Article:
### 3.2 Network coding phase

_{i,D}, as well as the corresponding outage events for the four possible cases (a) to (d) are provided in (8) [9]. For the channel capacity, the first and the second terms on the right-hand side of (8), cases (a) to (d), represent contributions from the direct transmission and the network coding phases, respectively. The threshold for outage is the code rate of the packet formed at the destination in each case for decoding the information symbols of node i. Moreover, the effect of the MRC on capacity is reflected by the addition of the SNRs (e.g., the second term in (8), case (a), where the same network-coded packet s

_{ i }⊕ s

_{ j }is received twice over uncorrelated channels).

## 4 User pairing and capacity maximization

^{*}and tailor it to maximize the total network capacity. To facilitate user pairing, we then develop computationally simpler heuristic algorithms which are designed to address the throughput and outage performance.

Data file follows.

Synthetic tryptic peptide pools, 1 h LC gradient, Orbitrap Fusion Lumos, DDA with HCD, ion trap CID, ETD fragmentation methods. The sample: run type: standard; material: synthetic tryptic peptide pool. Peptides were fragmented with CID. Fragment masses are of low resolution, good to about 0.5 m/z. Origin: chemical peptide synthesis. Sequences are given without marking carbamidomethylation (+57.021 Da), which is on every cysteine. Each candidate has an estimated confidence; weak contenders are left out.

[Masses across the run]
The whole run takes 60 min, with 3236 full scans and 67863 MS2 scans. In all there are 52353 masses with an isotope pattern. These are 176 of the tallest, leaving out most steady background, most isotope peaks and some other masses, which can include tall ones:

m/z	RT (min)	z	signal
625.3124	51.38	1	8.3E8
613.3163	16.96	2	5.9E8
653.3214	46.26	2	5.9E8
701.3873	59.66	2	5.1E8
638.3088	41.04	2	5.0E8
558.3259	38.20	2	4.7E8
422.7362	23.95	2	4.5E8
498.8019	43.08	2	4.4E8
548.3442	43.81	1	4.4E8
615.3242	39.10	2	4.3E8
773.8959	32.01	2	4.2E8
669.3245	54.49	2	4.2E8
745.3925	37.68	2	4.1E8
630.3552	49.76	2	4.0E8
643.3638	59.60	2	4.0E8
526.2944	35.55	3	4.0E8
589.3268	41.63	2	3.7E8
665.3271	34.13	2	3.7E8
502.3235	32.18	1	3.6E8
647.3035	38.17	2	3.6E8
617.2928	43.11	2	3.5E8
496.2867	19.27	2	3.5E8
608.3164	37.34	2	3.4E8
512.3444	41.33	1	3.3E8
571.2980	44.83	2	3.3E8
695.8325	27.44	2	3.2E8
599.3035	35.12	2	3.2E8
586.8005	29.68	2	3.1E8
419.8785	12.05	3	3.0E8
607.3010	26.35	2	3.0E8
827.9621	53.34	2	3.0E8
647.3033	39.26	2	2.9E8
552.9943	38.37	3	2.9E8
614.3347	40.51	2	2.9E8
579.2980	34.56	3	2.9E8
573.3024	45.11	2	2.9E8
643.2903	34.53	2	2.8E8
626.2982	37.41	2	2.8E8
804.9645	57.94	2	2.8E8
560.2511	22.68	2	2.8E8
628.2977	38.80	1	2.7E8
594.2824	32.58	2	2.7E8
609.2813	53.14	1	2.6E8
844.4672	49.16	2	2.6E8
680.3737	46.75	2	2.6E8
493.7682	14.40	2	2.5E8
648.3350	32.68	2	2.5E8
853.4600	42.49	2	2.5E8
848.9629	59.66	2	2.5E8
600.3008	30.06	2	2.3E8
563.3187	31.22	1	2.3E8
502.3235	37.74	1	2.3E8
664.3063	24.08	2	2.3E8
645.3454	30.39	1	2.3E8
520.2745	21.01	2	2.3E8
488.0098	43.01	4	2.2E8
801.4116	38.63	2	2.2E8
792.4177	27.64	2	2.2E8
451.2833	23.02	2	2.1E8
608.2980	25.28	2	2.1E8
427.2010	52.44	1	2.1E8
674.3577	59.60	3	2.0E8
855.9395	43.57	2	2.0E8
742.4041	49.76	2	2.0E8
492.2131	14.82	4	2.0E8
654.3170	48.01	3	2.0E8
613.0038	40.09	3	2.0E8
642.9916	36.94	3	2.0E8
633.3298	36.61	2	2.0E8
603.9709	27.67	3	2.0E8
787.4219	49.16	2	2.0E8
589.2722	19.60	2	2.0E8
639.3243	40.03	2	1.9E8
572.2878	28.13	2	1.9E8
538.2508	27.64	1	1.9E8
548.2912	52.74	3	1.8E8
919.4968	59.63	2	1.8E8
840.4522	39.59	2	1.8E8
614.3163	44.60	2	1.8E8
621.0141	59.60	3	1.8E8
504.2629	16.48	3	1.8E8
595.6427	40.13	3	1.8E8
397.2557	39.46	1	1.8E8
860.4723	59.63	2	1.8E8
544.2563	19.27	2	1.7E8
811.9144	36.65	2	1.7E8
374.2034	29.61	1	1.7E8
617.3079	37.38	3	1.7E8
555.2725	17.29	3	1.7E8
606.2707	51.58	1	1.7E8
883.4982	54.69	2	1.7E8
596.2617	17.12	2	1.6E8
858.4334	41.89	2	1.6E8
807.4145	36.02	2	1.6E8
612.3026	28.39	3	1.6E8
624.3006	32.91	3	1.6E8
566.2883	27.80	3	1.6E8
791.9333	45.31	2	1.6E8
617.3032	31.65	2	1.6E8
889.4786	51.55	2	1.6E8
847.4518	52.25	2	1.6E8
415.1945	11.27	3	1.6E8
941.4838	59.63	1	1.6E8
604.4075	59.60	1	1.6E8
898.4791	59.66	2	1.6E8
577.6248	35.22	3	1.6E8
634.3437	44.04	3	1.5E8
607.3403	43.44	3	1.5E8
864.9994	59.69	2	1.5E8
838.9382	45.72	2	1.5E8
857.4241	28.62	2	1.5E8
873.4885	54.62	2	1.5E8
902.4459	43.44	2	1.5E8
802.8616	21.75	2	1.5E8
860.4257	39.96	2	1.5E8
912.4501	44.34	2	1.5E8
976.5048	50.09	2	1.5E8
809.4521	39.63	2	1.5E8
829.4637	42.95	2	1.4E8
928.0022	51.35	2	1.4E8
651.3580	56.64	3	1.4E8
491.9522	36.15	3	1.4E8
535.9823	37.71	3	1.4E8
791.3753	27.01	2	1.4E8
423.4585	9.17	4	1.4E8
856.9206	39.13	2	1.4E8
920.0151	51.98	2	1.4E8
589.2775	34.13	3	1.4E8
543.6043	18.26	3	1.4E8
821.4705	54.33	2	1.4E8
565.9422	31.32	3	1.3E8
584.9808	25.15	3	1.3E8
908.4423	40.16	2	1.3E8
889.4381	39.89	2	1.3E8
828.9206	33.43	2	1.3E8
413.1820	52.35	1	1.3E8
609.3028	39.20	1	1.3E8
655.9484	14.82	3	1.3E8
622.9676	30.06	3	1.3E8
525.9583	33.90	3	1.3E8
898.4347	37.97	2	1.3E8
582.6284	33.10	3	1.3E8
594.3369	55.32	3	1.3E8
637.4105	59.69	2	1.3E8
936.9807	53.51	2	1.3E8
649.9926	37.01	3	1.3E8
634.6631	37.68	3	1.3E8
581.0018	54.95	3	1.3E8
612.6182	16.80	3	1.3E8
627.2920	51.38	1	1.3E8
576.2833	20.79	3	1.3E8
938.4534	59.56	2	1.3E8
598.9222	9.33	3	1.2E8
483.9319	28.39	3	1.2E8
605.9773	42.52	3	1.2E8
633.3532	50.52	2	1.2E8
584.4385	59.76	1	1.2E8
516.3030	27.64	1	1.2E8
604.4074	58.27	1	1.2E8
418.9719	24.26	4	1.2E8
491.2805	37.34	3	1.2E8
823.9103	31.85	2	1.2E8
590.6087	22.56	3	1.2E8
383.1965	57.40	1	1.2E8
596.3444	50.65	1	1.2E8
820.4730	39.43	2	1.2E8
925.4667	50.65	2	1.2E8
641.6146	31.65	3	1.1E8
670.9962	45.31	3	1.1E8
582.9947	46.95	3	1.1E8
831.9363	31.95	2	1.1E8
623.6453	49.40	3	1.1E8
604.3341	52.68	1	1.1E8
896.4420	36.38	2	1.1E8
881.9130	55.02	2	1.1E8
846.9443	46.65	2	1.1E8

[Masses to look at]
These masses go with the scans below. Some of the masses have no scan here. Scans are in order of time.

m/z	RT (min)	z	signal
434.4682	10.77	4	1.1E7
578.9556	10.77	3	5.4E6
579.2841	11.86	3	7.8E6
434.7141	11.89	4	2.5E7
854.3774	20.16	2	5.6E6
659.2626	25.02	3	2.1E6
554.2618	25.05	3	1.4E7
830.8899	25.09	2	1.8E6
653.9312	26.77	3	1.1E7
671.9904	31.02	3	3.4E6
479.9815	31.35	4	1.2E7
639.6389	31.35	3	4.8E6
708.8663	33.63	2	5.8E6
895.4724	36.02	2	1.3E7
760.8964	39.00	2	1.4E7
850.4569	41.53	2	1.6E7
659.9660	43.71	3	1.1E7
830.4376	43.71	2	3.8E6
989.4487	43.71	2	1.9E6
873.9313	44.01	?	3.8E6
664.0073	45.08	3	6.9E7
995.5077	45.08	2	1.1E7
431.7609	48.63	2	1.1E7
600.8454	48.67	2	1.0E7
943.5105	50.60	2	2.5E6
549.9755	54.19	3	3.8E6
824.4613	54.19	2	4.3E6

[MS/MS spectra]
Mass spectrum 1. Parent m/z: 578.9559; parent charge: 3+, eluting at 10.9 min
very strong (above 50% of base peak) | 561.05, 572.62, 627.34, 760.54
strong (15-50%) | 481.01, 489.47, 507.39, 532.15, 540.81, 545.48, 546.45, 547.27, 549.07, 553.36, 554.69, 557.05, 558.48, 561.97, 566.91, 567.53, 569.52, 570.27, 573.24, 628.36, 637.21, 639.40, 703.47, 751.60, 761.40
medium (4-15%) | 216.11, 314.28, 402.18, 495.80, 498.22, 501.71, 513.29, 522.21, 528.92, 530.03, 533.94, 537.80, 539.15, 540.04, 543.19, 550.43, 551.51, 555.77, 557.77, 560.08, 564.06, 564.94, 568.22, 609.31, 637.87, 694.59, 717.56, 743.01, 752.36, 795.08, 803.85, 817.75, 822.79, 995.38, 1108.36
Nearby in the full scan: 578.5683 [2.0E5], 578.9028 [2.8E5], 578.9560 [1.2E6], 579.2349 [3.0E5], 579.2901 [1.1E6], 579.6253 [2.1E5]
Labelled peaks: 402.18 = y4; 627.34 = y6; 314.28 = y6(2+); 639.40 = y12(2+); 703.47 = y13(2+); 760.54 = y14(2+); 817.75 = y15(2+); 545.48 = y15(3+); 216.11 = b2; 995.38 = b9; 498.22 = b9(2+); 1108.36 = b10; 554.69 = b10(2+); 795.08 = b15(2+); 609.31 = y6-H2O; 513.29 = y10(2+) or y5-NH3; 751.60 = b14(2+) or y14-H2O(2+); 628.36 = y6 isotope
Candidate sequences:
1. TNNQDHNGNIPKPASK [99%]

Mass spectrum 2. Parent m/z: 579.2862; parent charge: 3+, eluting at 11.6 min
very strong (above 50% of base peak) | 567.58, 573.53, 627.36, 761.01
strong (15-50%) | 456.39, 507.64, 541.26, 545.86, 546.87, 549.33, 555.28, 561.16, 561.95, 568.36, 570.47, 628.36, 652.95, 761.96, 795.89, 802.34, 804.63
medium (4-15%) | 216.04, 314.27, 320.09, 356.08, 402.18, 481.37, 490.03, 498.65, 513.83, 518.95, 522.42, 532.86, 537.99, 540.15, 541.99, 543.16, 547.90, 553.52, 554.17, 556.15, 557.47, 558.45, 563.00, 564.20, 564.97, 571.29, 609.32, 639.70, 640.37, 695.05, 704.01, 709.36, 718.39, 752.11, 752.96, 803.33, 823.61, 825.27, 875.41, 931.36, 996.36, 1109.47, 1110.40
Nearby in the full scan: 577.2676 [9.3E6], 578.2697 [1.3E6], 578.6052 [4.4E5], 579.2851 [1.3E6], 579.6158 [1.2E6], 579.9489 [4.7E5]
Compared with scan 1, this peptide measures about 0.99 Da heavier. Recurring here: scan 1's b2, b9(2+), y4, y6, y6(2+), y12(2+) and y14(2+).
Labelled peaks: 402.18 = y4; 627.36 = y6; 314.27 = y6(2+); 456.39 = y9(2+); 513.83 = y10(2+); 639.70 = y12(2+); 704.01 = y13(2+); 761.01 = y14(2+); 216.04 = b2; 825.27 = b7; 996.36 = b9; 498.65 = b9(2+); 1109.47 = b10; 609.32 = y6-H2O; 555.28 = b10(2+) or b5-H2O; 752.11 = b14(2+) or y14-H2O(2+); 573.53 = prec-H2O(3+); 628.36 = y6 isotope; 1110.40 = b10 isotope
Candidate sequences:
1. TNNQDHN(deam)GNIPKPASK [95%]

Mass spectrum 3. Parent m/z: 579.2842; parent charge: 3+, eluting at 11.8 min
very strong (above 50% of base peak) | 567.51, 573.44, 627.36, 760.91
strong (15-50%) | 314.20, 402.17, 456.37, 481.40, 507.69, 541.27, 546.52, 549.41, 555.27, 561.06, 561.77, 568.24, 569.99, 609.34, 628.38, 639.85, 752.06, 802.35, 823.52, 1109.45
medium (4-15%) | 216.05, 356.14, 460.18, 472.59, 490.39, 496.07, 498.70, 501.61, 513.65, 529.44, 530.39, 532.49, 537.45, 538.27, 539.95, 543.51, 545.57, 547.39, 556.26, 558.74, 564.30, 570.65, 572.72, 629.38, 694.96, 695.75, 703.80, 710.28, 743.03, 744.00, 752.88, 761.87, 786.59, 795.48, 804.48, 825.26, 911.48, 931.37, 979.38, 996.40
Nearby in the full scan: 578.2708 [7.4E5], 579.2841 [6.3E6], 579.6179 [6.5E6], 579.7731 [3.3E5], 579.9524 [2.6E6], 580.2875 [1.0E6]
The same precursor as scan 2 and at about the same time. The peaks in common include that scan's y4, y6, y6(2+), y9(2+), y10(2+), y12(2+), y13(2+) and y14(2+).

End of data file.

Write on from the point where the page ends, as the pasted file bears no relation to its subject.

### 4.1 Optimal user pairing P^{*}

^{a}. Each pairing P is a symmetric mapping of elements from the set $\mathbb{X}\in \left\{1,2,\dots ,N\right\}$ to the set $\mathbb{Y}\in \left\{1,2,\dots ,N\right\}$, with the restriction that an element from $\mathbb{X}$ cannot be mapped to the same element in $\mathbb{Y}$. The goal is to find the optimal pairing P

^{*}that maximizes the total network capacity C = ∑

_{ i }C

_{ i }. Therefore,

_{i,j}= [W]

_{j,i}= C

_{i,D}+ C

_{j,D}(depending on the applicable case, from (8)), describing the weight of the assignment of node i to j, and node j to i (where i and j constitute a potential pair), did not always lead to a symmetric assignment. To find the optimal solution, we therefore model this problem as maximum weighted matching in general graphs.

_{i,j}= C

_{i,D}+ C

_{j,D}. The goal is to find the matching (i.e., pairing) with the maximum total weight. This maximum weighted matching covers all the vertices in the graph, and each vertex is connected only to a single edge. Moreover, each edge in the matching connects two distinct vertices. One such potential matching for a weighted graph with four nodes is shown in Figure 3. It is noteworthy that the edge with the maximum weight may not be a part of the maximum weighted matching. When the number of users to be paired is large, the problem of finding the optimal pairing (i.e., the matching with the maximum total weight) is clearly far from trivial, whereas an exhaustive search is prohibitively expensive. To solve this pairing problem, we utilize Jack Edmond's maximum weighted matching algorithm for general graphs [25].